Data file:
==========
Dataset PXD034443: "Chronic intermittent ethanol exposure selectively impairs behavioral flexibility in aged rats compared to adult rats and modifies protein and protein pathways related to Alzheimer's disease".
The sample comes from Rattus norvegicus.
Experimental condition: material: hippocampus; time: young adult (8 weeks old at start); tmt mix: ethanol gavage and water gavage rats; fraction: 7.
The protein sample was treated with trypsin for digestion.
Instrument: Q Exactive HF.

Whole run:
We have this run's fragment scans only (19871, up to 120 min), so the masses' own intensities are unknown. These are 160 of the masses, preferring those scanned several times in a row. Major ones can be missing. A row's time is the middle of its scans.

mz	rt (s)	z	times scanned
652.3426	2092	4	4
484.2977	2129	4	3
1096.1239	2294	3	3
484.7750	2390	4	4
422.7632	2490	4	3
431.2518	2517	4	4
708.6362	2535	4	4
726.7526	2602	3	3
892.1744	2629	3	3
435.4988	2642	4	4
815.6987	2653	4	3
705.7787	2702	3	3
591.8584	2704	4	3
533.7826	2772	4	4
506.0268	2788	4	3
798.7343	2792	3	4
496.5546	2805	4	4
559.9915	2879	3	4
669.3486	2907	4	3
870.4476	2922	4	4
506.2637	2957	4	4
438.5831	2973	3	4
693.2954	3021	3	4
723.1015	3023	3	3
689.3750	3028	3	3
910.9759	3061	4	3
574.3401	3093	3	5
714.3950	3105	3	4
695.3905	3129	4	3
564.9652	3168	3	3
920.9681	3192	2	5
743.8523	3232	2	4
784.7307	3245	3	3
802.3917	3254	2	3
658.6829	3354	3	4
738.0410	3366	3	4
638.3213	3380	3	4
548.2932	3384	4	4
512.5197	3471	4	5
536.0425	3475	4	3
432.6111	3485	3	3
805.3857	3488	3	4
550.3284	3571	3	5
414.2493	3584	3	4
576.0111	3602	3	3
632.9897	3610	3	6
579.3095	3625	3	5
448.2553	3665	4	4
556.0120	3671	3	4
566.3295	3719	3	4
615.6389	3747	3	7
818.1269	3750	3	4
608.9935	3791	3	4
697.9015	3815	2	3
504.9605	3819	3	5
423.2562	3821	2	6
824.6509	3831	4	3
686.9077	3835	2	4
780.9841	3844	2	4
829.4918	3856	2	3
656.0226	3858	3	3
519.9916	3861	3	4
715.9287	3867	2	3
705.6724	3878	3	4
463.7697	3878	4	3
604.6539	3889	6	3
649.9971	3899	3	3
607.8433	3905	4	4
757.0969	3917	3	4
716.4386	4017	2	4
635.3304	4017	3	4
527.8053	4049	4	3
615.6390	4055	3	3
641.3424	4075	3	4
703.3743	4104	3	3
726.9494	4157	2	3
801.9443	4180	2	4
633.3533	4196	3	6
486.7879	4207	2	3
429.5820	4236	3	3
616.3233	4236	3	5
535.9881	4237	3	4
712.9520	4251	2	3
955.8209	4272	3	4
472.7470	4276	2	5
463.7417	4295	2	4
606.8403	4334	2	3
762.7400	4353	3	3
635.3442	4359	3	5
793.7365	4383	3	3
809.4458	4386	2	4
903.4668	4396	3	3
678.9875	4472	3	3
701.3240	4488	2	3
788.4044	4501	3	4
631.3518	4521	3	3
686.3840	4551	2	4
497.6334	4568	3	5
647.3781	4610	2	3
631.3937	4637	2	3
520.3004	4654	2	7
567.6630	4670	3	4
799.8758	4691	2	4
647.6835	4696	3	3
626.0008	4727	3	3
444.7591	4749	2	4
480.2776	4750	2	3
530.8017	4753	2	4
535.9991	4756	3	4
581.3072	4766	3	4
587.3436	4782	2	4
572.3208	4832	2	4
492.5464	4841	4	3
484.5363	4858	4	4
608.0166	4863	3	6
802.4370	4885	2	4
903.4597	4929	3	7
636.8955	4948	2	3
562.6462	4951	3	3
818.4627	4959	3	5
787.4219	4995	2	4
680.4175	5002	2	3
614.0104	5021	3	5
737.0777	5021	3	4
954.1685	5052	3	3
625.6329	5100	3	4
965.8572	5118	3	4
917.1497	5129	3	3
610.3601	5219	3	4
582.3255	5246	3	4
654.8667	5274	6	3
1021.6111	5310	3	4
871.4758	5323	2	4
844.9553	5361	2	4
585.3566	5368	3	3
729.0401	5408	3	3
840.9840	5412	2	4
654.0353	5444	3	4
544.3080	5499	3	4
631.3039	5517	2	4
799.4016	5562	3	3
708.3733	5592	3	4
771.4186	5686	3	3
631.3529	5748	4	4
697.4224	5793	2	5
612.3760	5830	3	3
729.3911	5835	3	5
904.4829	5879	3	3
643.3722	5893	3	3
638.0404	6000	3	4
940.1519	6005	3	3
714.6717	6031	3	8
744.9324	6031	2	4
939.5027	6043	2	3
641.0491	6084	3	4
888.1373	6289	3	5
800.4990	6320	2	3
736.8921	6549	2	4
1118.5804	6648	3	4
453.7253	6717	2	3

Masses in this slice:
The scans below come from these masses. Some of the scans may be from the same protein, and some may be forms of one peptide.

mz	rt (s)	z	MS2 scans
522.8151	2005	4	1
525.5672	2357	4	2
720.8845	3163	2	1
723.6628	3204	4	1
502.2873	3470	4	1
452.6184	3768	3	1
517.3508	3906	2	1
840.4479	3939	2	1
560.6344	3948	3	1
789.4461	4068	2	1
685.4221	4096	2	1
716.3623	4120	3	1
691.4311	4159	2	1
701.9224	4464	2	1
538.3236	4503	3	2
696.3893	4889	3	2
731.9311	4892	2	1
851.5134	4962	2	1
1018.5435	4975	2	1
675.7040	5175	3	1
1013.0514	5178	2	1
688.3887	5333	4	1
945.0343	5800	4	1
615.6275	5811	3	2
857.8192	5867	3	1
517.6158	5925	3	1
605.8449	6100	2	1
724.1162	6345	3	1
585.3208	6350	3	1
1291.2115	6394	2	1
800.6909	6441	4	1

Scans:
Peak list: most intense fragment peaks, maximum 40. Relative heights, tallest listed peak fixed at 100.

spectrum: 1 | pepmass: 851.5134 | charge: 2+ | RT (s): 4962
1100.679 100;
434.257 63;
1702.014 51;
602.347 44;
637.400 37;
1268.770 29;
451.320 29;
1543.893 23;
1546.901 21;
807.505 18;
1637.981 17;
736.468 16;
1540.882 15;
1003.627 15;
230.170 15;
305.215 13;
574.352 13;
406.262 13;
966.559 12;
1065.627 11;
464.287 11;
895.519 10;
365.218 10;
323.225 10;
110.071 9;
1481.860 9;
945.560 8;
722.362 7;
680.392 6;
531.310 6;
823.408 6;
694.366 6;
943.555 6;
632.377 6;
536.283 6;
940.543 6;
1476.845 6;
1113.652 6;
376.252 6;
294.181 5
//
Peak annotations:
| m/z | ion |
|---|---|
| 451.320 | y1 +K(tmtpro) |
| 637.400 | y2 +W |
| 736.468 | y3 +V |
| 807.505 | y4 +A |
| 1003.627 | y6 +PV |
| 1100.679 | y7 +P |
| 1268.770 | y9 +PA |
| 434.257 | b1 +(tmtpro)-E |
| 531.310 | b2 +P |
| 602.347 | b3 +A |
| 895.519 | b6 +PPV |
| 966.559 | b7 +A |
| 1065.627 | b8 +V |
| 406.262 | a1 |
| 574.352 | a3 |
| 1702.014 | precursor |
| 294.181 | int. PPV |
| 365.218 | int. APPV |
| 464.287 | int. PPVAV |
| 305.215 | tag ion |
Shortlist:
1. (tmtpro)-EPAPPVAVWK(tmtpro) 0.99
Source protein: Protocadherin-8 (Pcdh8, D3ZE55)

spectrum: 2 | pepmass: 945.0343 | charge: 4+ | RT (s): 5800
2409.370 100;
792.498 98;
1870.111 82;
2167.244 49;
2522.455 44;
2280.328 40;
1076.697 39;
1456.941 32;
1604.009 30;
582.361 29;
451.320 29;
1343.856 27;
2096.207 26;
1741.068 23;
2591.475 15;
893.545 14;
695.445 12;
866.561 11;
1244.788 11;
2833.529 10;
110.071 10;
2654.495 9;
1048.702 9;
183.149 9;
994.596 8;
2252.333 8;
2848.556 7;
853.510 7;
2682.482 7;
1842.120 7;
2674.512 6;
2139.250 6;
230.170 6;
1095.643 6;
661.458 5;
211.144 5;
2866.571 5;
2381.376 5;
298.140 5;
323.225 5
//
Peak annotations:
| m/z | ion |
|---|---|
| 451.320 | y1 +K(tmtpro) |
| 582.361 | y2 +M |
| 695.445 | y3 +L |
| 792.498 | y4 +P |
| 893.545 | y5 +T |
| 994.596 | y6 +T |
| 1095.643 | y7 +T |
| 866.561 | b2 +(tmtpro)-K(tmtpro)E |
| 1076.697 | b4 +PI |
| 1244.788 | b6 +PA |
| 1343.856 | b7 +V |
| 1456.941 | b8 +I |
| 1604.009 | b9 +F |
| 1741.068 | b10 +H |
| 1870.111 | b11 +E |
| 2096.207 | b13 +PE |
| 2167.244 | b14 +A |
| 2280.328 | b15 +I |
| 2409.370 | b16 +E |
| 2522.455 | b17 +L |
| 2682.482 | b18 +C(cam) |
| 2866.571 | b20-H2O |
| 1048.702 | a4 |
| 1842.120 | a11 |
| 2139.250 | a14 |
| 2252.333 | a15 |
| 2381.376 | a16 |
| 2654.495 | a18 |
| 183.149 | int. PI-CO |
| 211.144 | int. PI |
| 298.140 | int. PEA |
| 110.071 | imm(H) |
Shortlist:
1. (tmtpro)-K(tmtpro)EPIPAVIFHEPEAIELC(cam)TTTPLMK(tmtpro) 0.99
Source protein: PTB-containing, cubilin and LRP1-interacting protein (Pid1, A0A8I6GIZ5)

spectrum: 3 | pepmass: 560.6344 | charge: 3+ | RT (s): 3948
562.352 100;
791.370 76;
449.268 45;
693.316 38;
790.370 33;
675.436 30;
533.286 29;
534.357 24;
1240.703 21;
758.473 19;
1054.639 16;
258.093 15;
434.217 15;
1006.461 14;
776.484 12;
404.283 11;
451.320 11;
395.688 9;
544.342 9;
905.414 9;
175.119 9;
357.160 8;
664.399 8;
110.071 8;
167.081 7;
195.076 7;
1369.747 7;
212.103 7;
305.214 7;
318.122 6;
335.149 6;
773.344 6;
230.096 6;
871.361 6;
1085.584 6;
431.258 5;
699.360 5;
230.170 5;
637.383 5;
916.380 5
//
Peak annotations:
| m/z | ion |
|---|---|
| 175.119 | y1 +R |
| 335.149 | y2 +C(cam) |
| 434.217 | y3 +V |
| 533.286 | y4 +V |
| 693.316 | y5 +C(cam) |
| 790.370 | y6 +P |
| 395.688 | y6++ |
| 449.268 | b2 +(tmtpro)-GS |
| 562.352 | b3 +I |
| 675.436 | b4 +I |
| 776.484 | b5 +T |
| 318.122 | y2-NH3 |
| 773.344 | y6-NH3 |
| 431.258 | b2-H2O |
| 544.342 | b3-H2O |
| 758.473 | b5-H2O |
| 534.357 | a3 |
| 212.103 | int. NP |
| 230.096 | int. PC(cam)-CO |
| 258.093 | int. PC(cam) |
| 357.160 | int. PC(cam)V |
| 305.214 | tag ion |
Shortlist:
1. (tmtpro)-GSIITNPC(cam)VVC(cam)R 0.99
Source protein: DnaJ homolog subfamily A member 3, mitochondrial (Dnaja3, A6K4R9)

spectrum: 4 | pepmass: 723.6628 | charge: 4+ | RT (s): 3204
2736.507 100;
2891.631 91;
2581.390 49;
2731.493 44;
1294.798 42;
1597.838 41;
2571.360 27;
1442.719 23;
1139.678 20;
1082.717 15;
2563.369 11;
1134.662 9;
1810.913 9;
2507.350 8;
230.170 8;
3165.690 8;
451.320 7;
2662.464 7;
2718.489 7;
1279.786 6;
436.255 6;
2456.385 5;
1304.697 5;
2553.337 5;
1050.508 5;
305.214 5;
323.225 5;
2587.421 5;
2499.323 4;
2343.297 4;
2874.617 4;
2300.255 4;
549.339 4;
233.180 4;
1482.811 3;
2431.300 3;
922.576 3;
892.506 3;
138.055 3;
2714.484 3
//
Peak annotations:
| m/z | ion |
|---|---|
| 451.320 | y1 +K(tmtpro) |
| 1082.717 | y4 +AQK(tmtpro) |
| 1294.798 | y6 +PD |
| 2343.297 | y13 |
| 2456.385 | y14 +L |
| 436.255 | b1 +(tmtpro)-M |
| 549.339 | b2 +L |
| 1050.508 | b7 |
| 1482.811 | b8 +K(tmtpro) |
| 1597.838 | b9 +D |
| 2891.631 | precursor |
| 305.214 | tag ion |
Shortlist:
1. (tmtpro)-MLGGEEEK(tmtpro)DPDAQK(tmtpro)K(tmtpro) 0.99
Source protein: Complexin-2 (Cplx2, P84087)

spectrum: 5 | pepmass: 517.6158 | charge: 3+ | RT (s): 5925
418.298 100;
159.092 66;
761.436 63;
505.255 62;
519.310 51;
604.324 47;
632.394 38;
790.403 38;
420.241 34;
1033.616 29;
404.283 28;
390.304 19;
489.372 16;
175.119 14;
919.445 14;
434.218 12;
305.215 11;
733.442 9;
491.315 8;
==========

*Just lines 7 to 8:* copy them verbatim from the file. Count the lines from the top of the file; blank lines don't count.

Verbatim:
We have this run's fragment scans only (19871, up to 120 min), so the masses' own intensities are unknown. These are 160 of the masses, preferring those scanned several times in a row. Major ones can be missing. A row's time is the middle of its scans.

mz	rt (s)	z	times scanned